Updated June 2, 2015: Mayor Tory has sent a letter to his Budget Chief, Councillor Gary Crawford, outlining his goals for the 2016 budget. This includes a better explanation of the two percent goal for budgetary efficiencies, and a
Find at least 2 per cent in savings across all City agencies and divisions. We need to take a determined, practical, business-like approach to eliminate the inefficiency marbled throughout government. This isn’t just about saving money. It is about using our resources responsibly so we can provide better services to the people of Toronto.
Continue investing in transit to cut congestion and gridlock. Transit connects people to jobs. It provides a means of getting around for people who can’t afford a car. As we continue to work towards building longer-term projects like SmartTrack and Scarborough Subway, we must continue to improve and expand services to reduce transit congestion now.
Finding efficiencies and improving transit are not mutually exclusive, but the ever-present problem with transit budgets is that just to “stand still”, to provide the same quality of service to a growing ridership base, costs about 5% in added costs each year. The number could even be higher but for the TTC’s inability to improve peak service.
Meanwhile, the TTC’s CEO Andy Byford said at the recent Board meeting that he would not cut front line services. How both the TTC and the Mayor plan to reconcile competing goals remains to be seen.
The original May 26 article follows below.
Two days ago, as I write this, Mayor John Tory accompanied by TTC Chair Josh Colle and TTC CEO Andy Byford held a press conference at the unlikely location of Kennedy and Progress to announce the next wave of service improvements funded through the 2015 Operating Budget.
Yes, this is the same Mayor Tory whose campaign rejected service improvements out of hand, not to mention the fact that they were not his idea, but Olivia Chow’s, his rival.
Presto Chango! Candidate Tory becomes Mayor and discovers that his predecessor Mayor Ford has stripped the TTC of valuable service. Maybe we should put it back, he declares, and so, golly gee, come June 21 much of what was lost will now be found on many streets of Toronto. As an extra bonus, there will be more night service!
Champagne all around! Well, maybe in small glasses.
No sooner does the TTC publish a report with the detailed list of changes, it also published a preview of the 2016 budget process in which we learn:
Submissions for the 2016 Budgets are due to the City in June. This is a very tight timeline and staff are currently preparing these budgets in accordance with the City submission requirements (guidelines have been received for the Capital budget and are pending for the Operating budgets) and in consideration of the following:
- A City requirement for a 2% efficiency reduction in the net Operating budget (approximately $10-$11 million for TTC and $2 million for Wheel-Trans).
- [Many other items which can be read in the report]
There are two small problems here:
- Council has never passed any direction that agencies reduce their budgets (which in the TTC’s case means its subsidy requirement).
- The TTC will require at least $100-million more to operate the system in 2016. This must come from subsidy, fares or some combination of the two.
Mayor Tory seems happy to use the TTC as a backdrop for self-promotion even though budget and service decisions actually rest with the TTC Board and with Council, but is careful not to mention that the TTC could actually face a funding cut in 2016.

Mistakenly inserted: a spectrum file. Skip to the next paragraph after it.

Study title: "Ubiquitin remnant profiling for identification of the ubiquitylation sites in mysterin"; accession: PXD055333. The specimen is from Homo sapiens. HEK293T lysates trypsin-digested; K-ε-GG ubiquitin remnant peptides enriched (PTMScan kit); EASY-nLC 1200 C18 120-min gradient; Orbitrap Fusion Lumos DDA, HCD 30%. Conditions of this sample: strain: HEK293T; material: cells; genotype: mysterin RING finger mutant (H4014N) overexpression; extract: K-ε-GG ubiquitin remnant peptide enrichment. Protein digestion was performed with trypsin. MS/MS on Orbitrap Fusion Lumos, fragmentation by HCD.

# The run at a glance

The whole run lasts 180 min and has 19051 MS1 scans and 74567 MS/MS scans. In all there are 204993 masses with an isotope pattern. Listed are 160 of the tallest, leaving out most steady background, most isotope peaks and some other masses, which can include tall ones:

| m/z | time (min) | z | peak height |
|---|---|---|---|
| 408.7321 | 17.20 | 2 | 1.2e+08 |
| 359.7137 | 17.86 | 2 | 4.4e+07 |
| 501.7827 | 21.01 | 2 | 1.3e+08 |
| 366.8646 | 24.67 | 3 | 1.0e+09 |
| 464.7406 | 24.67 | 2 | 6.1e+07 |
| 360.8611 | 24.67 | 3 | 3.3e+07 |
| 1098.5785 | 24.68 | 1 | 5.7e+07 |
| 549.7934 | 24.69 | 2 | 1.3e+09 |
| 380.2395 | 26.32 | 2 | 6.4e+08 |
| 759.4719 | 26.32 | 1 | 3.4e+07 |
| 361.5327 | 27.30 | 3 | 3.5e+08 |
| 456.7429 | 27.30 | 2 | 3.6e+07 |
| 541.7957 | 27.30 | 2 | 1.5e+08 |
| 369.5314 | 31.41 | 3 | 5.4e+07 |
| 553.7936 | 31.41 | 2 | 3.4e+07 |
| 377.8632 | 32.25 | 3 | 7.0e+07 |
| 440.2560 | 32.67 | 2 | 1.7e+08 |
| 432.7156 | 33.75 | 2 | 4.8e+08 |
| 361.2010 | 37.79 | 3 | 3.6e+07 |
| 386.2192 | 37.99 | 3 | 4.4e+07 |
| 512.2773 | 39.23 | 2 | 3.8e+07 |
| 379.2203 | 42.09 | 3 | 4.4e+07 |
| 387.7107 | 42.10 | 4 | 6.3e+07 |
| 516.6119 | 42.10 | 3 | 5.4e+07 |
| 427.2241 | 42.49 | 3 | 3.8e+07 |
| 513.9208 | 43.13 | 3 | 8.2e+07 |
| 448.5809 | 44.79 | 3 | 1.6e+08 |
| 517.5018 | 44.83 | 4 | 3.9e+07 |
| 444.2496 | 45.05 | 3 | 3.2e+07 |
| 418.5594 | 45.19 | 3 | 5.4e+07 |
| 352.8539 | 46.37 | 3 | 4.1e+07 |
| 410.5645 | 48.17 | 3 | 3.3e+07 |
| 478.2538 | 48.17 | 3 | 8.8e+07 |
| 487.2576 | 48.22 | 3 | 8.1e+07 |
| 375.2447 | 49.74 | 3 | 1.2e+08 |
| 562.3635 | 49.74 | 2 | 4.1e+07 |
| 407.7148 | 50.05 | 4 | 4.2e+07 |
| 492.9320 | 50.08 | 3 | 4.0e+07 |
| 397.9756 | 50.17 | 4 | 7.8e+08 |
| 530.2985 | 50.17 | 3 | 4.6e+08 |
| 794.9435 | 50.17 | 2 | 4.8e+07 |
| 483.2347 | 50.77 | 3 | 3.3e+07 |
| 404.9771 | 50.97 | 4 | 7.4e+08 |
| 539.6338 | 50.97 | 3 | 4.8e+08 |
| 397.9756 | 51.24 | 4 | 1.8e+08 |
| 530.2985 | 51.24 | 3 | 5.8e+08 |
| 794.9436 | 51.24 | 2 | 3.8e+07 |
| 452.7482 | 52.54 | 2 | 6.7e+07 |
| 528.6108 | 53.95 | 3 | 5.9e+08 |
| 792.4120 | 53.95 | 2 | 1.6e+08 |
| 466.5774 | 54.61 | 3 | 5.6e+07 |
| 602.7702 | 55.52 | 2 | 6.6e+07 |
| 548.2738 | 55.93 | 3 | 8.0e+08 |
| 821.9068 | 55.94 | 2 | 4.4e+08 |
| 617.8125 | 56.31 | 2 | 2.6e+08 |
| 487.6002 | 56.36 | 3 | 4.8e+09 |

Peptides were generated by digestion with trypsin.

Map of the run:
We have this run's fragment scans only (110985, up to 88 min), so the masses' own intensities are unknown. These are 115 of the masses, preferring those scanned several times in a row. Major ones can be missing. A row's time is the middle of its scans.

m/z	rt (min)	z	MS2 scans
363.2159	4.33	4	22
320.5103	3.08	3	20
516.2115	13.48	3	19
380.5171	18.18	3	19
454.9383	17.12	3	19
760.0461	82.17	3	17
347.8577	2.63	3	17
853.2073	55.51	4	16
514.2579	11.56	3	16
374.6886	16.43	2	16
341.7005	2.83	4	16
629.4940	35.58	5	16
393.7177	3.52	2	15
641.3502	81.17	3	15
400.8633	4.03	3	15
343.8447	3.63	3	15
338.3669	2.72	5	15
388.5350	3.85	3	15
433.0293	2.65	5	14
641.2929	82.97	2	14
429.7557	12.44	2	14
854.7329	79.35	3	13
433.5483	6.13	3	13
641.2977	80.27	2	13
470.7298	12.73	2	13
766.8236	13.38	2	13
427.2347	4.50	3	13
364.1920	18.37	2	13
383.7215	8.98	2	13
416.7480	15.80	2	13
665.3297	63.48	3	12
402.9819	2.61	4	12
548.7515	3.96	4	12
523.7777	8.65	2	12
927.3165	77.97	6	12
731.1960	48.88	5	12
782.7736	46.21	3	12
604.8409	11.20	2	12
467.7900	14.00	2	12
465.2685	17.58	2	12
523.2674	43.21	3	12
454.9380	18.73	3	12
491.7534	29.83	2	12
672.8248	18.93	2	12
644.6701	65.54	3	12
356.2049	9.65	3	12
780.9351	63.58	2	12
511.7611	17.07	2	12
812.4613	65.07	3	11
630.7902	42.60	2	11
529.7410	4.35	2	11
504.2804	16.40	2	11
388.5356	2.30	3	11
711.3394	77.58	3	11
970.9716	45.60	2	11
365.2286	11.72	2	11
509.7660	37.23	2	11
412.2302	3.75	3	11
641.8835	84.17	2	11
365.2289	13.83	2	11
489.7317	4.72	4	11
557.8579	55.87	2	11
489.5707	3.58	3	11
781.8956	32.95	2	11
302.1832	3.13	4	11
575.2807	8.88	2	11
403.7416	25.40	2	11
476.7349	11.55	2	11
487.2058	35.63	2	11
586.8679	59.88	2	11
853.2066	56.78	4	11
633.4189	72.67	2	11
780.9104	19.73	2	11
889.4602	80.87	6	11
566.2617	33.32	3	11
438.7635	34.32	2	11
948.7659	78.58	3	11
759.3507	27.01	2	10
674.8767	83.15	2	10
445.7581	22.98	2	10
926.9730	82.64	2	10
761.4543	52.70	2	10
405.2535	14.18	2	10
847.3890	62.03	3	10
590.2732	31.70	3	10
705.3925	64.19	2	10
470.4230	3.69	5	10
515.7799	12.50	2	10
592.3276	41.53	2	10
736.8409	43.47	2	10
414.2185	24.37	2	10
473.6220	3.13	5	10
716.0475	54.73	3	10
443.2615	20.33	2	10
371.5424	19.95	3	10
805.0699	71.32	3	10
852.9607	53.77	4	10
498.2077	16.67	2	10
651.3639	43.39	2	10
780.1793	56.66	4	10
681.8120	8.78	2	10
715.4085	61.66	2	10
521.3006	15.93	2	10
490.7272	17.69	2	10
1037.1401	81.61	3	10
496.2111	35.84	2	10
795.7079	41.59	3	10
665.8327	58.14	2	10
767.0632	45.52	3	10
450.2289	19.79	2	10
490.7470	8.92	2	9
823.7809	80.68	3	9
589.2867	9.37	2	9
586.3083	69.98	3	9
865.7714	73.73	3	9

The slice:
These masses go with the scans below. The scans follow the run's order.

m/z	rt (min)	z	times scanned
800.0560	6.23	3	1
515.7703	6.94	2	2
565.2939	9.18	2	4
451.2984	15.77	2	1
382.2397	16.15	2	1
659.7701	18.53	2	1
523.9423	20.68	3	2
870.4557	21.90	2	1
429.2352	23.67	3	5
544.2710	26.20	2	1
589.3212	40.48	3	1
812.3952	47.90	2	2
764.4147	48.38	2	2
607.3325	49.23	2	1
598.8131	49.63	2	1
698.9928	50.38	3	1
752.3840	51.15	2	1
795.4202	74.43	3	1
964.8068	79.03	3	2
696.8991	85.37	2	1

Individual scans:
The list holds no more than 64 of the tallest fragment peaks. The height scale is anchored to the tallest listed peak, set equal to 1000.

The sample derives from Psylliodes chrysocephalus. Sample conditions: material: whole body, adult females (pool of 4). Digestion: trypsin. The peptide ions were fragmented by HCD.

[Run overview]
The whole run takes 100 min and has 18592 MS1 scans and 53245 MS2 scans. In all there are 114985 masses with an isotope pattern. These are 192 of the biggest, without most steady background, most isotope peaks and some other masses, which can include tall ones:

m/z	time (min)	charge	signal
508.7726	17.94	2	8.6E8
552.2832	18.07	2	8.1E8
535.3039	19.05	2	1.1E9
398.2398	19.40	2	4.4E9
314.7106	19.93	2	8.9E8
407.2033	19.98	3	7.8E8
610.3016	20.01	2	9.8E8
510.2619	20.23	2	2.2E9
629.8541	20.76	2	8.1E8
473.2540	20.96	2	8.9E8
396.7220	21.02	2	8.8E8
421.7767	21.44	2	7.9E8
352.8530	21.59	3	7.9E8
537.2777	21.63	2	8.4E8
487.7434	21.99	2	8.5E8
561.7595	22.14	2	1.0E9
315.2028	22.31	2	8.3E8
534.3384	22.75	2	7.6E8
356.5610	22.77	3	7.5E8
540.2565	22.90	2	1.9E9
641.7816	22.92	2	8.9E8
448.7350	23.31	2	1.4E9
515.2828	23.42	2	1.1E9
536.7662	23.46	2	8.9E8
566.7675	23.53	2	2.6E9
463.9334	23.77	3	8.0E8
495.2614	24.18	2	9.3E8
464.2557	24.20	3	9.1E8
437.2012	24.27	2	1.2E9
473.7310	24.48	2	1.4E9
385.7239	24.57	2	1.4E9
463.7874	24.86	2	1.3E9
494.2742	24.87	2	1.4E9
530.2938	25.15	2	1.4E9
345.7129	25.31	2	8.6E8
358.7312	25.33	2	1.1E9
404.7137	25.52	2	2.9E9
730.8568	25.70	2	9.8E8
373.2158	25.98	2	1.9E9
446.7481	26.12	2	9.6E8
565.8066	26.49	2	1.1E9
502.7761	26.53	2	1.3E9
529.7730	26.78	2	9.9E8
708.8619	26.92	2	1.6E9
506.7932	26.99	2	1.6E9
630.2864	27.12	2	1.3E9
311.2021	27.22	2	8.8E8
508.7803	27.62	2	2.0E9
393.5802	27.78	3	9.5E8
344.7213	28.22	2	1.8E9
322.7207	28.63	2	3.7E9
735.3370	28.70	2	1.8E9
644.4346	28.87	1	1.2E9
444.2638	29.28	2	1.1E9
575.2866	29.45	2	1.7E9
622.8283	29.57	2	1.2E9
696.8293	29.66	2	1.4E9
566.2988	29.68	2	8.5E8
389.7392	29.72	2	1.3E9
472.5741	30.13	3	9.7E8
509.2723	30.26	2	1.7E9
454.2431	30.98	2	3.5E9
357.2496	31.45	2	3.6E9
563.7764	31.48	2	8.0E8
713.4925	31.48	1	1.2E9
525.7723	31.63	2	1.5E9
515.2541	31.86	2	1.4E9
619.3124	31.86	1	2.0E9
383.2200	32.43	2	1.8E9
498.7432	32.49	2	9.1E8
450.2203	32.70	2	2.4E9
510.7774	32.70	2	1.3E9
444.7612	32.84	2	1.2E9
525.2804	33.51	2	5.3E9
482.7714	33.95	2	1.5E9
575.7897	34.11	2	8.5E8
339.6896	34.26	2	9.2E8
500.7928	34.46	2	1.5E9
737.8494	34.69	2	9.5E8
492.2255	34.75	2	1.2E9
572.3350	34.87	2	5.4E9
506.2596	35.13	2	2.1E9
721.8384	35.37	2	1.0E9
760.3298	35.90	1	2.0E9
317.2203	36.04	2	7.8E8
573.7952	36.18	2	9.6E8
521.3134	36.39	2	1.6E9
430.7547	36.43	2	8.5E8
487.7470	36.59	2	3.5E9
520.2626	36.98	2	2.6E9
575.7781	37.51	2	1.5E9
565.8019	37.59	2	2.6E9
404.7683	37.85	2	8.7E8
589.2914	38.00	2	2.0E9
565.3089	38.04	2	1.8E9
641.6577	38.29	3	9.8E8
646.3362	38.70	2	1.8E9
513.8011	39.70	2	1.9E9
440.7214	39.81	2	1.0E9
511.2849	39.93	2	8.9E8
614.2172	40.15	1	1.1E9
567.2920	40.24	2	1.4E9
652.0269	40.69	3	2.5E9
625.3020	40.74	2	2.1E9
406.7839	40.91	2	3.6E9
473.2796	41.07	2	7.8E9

A related problem faced by both the Mayor and the TTC is the city’s cap on borrowing which is linked to tax revenues. Debt service must not exceed 15% of the taxes (which account for only about 1/3 of the total city budget), and all of the borrowing room is spoken for out into the early 2020s. Part of Tory’s reversal earlier this year included the recognition that the TTC needs more buses. Who is paying for them? The riders through the farebox, not a capital subsidy from the City or Queen’s Park. Here is a summary of where the extra $95m in City subsidy is going for 2015:
Part of the cost for new buses will show up in 2016 and will be funded, under current plans, from fares again. However, there is a limit to the amount of capital spending that can be sustained from the farebox considering that the TTC’s annual capital budget (excluding special projects such as subway extensions) run to $1-billion or so, roughly the same as all of the fare revenue.
The costs shown for many items above are partial year costs. For example, the service improvements that will come into play in September will only operate for 4 months in 2015, but for 12 months in 2016 and beyond. Money to pay for full year service has to come from somewhere.
The sad and outrageous truth is that Mayor Tory is happy to bask in the warmth of publicity for better transit service, but his budgetary goals work in utterly the opposite direction.
In August 2014, CEO Andy Byford produced a report listing all of the possibilities for improving the TTC together with their cost. For his troubles, he was the subject of vitriol from, among others, the Tory camp who felt the TTC was endorsing Olivia Chow’s transit platform. Almost all of the recommendations subsequently became TTC and Tory policy.
The TTC Board should insist that Byford produce budget options that don’t acquiesce meekly and implement the Tory cut, but actively show what could be achieved if only the TTC had better funding. That’s what the TTC Board and its Chair are supposed to do, not simply to provide a photo op every time John Tory wants publicity.